How Does Rice Get Its Shape? - Chromatography Investigates
Apr 30 2020 Read 739 Times
Without doubt, rice is one of the main sources of nutrition on the planet with over half of the world’s population depending on rice. Whereas in the UK rice sits alongside potatoes and pasta as probably the main sources of carbohydrate in our diet, other areas of the world rely on rice much more than us. In fact, after sugarcane and maize it has the greatest worldwide crop production. And with much of the sugarcane and maize crop being used for purposes other than feeding humans - rice is the biggest food crop on the planet. And any gaze on our supermarket shelves shows a wide range of different types of rice - different shapes, sizes and colours. But what gives rice its shape?
Rice in all sizes
Rice is simply the seed of grass - specifically the seed of Oryza sativa or Oryza glaberrima, although other genera are also cultivated and eaten. It is usually grown as an annual crop although in the right conditions it can survive and grow as a perennial. Typically, rice is grown in areas of the world with high rainfall and low labour cats as it is labour intensive to grow and harvest and requires a lot of water.
Rice is usually sold in one of the following varieties:
- Brown rice - also known as wholegrain rice. This is rice that has had its husk removed but is unpolished. It still contains the rice bran layer that helps give the rice a nutty flavour.
- Short grain rice - is almost round. Typically, the rice is smaller than 5.2mm and has a length/width ratio of less than 2. Often used in puddings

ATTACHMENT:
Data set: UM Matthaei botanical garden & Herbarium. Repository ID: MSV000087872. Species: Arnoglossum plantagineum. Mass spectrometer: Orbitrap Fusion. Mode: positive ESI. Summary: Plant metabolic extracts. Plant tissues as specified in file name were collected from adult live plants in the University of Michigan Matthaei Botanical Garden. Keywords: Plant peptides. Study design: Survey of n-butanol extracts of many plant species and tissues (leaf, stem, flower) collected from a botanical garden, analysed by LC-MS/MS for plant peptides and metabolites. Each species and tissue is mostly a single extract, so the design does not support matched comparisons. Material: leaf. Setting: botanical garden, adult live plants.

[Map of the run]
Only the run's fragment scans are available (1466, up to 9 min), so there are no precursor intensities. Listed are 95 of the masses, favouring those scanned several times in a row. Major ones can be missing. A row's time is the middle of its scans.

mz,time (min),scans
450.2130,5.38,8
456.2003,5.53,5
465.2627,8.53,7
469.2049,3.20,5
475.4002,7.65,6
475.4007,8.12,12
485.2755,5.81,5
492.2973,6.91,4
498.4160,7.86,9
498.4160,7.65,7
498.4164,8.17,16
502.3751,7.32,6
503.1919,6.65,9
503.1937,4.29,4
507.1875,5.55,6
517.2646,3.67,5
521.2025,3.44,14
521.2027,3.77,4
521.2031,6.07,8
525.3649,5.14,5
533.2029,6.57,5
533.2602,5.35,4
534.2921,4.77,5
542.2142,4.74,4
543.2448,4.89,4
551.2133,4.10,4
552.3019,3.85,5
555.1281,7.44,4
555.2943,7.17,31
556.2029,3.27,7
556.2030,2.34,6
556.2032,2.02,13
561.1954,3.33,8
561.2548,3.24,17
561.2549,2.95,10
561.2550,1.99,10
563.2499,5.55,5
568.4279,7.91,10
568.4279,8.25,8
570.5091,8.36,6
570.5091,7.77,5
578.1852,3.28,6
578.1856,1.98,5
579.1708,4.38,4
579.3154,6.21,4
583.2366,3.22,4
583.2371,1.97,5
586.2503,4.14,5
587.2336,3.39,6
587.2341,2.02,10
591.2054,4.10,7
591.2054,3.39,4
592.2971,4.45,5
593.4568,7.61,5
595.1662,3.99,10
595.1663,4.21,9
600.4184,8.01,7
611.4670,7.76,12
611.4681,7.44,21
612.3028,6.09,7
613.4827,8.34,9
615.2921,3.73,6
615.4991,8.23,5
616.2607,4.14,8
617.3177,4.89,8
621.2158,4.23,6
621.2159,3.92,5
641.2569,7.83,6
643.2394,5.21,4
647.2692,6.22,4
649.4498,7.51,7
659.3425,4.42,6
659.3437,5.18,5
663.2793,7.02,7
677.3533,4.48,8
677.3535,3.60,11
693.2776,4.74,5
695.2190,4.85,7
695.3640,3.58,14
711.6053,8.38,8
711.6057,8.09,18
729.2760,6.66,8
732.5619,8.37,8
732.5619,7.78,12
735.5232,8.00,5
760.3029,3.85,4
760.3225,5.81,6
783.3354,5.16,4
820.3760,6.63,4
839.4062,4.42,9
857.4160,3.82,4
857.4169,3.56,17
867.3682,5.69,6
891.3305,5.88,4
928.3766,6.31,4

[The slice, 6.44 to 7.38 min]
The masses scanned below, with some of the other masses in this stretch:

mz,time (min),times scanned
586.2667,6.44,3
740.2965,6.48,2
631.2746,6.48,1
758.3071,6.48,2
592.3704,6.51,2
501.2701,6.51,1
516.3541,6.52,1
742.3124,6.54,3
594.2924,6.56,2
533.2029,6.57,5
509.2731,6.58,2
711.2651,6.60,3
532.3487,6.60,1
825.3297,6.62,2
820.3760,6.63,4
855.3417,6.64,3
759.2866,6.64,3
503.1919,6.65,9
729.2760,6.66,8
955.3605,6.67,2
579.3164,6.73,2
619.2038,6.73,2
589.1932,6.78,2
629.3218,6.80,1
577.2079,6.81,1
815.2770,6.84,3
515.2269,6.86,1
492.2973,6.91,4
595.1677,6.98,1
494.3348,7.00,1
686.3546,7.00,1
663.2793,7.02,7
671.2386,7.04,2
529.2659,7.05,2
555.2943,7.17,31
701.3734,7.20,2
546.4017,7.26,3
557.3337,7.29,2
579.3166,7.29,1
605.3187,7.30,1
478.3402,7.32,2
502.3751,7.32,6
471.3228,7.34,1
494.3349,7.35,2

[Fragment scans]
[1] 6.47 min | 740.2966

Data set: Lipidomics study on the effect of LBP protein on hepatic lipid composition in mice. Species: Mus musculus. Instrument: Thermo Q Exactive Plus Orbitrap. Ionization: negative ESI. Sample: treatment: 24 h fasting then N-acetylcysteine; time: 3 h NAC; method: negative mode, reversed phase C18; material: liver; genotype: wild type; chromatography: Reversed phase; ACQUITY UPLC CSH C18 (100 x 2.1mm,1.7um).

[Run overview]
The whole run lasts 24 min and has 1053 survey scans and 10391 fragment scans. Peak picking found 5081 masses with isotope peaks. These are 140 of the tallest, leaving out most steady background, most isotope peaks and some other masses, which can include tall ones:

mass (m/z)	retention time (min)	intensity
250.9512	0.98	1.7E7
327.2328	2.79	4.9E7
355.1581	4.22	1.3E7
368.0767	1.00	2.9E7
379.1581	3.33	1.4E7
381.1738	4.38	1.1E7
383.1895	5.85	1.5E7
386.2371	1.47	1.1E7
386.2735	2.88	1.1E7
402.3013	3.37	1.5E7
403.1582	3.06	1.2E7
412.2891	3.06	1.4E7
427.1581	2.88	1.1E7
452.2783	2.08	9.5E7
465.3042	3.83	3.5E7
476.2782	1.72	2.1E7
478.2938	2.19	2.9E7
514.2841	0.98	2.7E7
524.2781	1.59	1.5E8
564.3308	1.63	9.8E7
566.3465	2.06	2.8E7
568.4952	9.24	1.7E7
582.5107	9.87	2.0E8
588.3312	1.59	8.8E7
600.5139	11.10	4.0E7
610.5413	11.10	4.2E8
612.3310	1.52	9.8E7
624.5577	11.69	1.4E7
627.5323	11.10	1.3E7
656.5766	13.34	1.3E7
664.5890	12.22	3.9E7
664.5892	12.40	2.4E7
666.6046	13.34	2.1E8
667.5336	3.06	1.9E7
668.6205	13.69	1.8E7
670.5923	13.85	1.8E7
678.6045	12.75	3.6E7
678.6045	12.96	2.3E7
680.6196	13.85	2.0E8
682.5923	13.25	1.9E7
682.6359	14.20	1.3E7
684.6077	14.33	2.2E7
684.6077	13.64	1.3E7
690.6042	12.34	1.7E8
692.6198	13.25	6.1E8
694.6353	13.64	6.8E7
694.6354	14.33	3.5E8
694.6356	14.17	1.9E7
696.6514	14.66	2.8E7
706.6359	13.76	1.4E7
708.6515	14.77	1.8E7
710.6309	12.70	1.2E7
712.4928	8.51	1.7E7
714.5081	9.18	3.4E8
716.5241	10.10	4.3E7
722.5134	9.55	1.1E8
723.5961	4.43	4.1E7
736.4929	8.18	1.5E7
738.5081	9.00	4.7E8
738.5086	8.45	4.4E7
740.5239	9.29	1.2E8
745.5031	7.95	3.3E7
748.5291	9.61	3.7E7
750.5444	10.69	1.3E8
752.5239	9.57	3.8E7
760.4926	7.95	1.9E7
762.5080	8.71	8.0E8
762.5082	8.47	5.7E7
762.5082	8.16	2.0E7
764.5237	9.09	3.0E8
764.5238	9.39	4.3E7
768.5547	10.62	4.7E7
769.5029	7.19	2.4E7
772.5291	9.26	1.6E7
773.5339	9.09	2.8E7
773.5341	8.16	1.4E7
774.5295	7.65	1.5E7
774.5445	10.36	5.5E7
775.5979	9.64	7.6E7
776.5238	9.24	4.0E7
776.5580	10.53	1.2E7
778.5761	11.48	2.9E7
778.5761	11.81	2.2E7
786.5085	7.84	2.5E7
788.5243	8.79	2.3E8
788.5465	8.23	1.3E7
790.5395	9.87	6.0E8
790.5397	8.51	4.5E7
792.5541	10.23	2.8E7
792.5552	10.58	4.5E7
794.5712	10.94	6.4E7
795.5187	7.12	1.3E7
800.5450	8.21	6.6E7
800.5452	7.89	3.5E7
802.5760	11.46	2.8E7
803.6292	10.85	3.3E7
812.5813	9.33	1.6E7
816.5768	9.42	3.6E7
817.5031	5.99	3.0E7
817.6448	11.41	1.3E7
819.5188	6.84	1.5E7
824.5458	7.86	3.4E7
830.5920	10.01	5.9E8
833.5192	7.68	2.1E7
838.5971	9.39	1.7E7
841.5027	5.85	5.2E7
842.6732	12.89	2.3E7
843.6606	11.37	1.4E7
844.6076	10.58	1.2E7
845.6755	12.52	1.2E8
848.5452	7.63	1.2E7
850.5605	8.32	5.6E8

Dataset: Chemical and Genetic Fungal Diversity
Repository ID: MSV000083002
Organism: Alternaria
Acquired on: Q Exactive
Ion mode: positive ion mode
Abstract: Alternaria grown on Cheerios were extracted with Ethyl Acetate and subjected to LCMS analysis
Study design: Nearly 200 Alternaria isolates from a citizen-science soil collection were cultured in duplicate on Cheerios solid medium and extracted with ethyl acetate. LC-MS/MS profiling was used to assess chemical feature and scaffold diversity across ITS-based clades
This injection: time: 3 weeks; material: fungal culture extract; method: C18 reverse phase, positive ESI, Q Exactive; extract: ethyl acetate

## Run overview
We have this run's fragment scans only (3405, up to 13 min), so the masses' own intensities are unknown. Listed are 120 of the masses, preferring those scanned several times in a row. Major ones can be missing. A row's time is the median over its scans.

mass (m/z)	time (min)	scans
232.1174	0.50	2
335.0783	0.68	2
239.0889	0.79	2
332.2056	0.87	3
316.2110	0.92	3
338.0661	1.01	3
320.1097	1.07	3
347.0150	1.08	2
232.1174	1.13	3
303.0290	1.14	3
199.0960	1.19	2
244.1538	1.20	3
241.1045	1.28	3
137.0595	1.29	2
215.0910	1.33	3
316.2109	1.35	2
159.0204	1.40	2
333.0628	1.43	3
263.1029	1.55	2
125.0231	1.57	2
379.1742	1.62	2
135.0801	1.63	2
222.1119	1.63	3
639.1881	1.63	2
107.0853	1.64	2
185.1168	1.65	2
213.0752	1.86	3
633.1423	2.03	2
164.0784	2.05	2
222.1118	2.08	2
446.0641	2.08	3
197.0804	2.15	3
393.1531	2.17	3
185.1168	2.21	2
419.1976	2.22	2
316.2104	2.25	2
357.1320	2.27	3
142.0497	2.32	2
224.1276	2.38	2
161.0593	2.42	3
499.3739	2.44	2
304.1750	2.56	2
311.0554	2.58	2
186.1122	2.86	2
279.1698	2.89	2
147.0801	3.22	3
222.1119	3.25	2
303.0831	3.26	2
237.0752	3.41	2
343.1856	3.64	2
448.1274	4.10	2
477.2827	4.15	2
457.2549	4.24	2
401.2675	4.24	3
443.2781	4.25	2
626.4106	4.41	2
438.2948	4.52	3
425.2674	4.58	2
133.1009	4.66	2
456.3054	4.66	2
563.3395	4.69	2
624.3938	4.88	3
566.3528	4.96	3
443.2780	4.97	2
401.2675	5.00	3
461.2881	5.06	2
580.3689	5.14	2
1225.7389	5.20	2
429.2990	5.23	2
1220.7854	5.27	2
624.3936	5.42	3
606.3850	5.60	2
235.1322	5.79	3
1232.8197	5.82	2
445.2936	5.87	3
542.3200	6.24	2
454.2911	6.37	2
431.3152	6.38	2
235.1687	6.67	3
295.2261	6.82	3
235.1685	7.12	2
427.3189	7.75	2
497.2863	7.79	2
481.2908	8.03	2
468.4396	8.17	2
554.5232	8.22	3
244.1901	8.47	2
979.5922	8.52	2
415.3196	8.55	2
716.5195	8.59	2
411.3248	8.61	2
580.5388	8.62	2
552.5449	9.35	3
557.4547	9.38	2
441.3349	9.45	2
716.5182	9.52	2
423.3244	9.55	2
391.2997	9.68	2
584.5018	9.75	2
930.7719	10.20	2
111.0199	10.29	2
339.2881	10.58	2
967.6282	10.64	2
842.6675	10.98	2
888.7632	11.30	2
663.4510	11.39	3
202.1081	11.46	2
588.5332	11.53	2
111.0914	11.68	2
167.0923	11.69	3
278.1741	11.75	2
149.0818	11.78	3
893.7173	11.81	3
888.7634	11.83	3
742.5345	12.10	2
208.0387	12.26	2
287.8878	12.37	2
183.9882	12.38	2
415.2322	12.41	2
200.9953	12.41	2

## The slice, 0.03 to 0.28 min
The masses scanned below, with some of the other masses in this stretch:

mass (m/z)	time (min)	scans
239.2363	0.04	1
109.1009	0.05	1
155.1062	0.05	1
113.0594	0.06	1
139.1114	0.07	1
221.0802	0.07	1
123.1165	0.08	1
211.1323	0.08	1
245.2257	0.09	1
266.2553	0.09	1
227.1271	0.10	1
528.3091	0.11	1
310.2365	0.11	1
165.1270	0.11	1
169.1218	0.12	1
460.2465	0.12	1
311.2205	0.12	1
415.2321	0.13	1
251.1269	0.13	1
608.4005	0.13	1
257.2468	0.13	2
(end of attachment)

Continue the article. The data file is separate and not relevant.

- Medium grain rice - used in sweeter rice dishes and in risotto and paella dishes in Italy and Spain. Between 5.2-6.0mm and with a length/width ratio of less than 3.
- Long grain rice - has long and slender grains greater than 6.0mm. Rice is less sticky and stays separate after cooking.
Phytohormones and chromatography
Research has shown that it is the rice’s endosperm - the portion of the seed surrounding the embryo - that is key to the size of the rice grain. And the development of the rice endosperm is controlled by phytohormones - signal molecules in plants that control a plant’s growth and development. A recent study in China has investigated the role of hormones in developing rice grain size - Phytohormone dynamics in developing endosperm influence rice grain shape and quality.
The team used liquid chromatography to investigate the hormones used in developing the endosperm. The use of chromatography to investigate a plant’s characteristics is discussed in the article, The SFC Isolation and Purification of Cannabinoids using Application Specific Stationary Phases Under Optimised Conditions. The authors report that their studies help elucidate the distinct roles of hormones in developing endosperm and provide novel and useful tools for influencing crop seed shape and yield.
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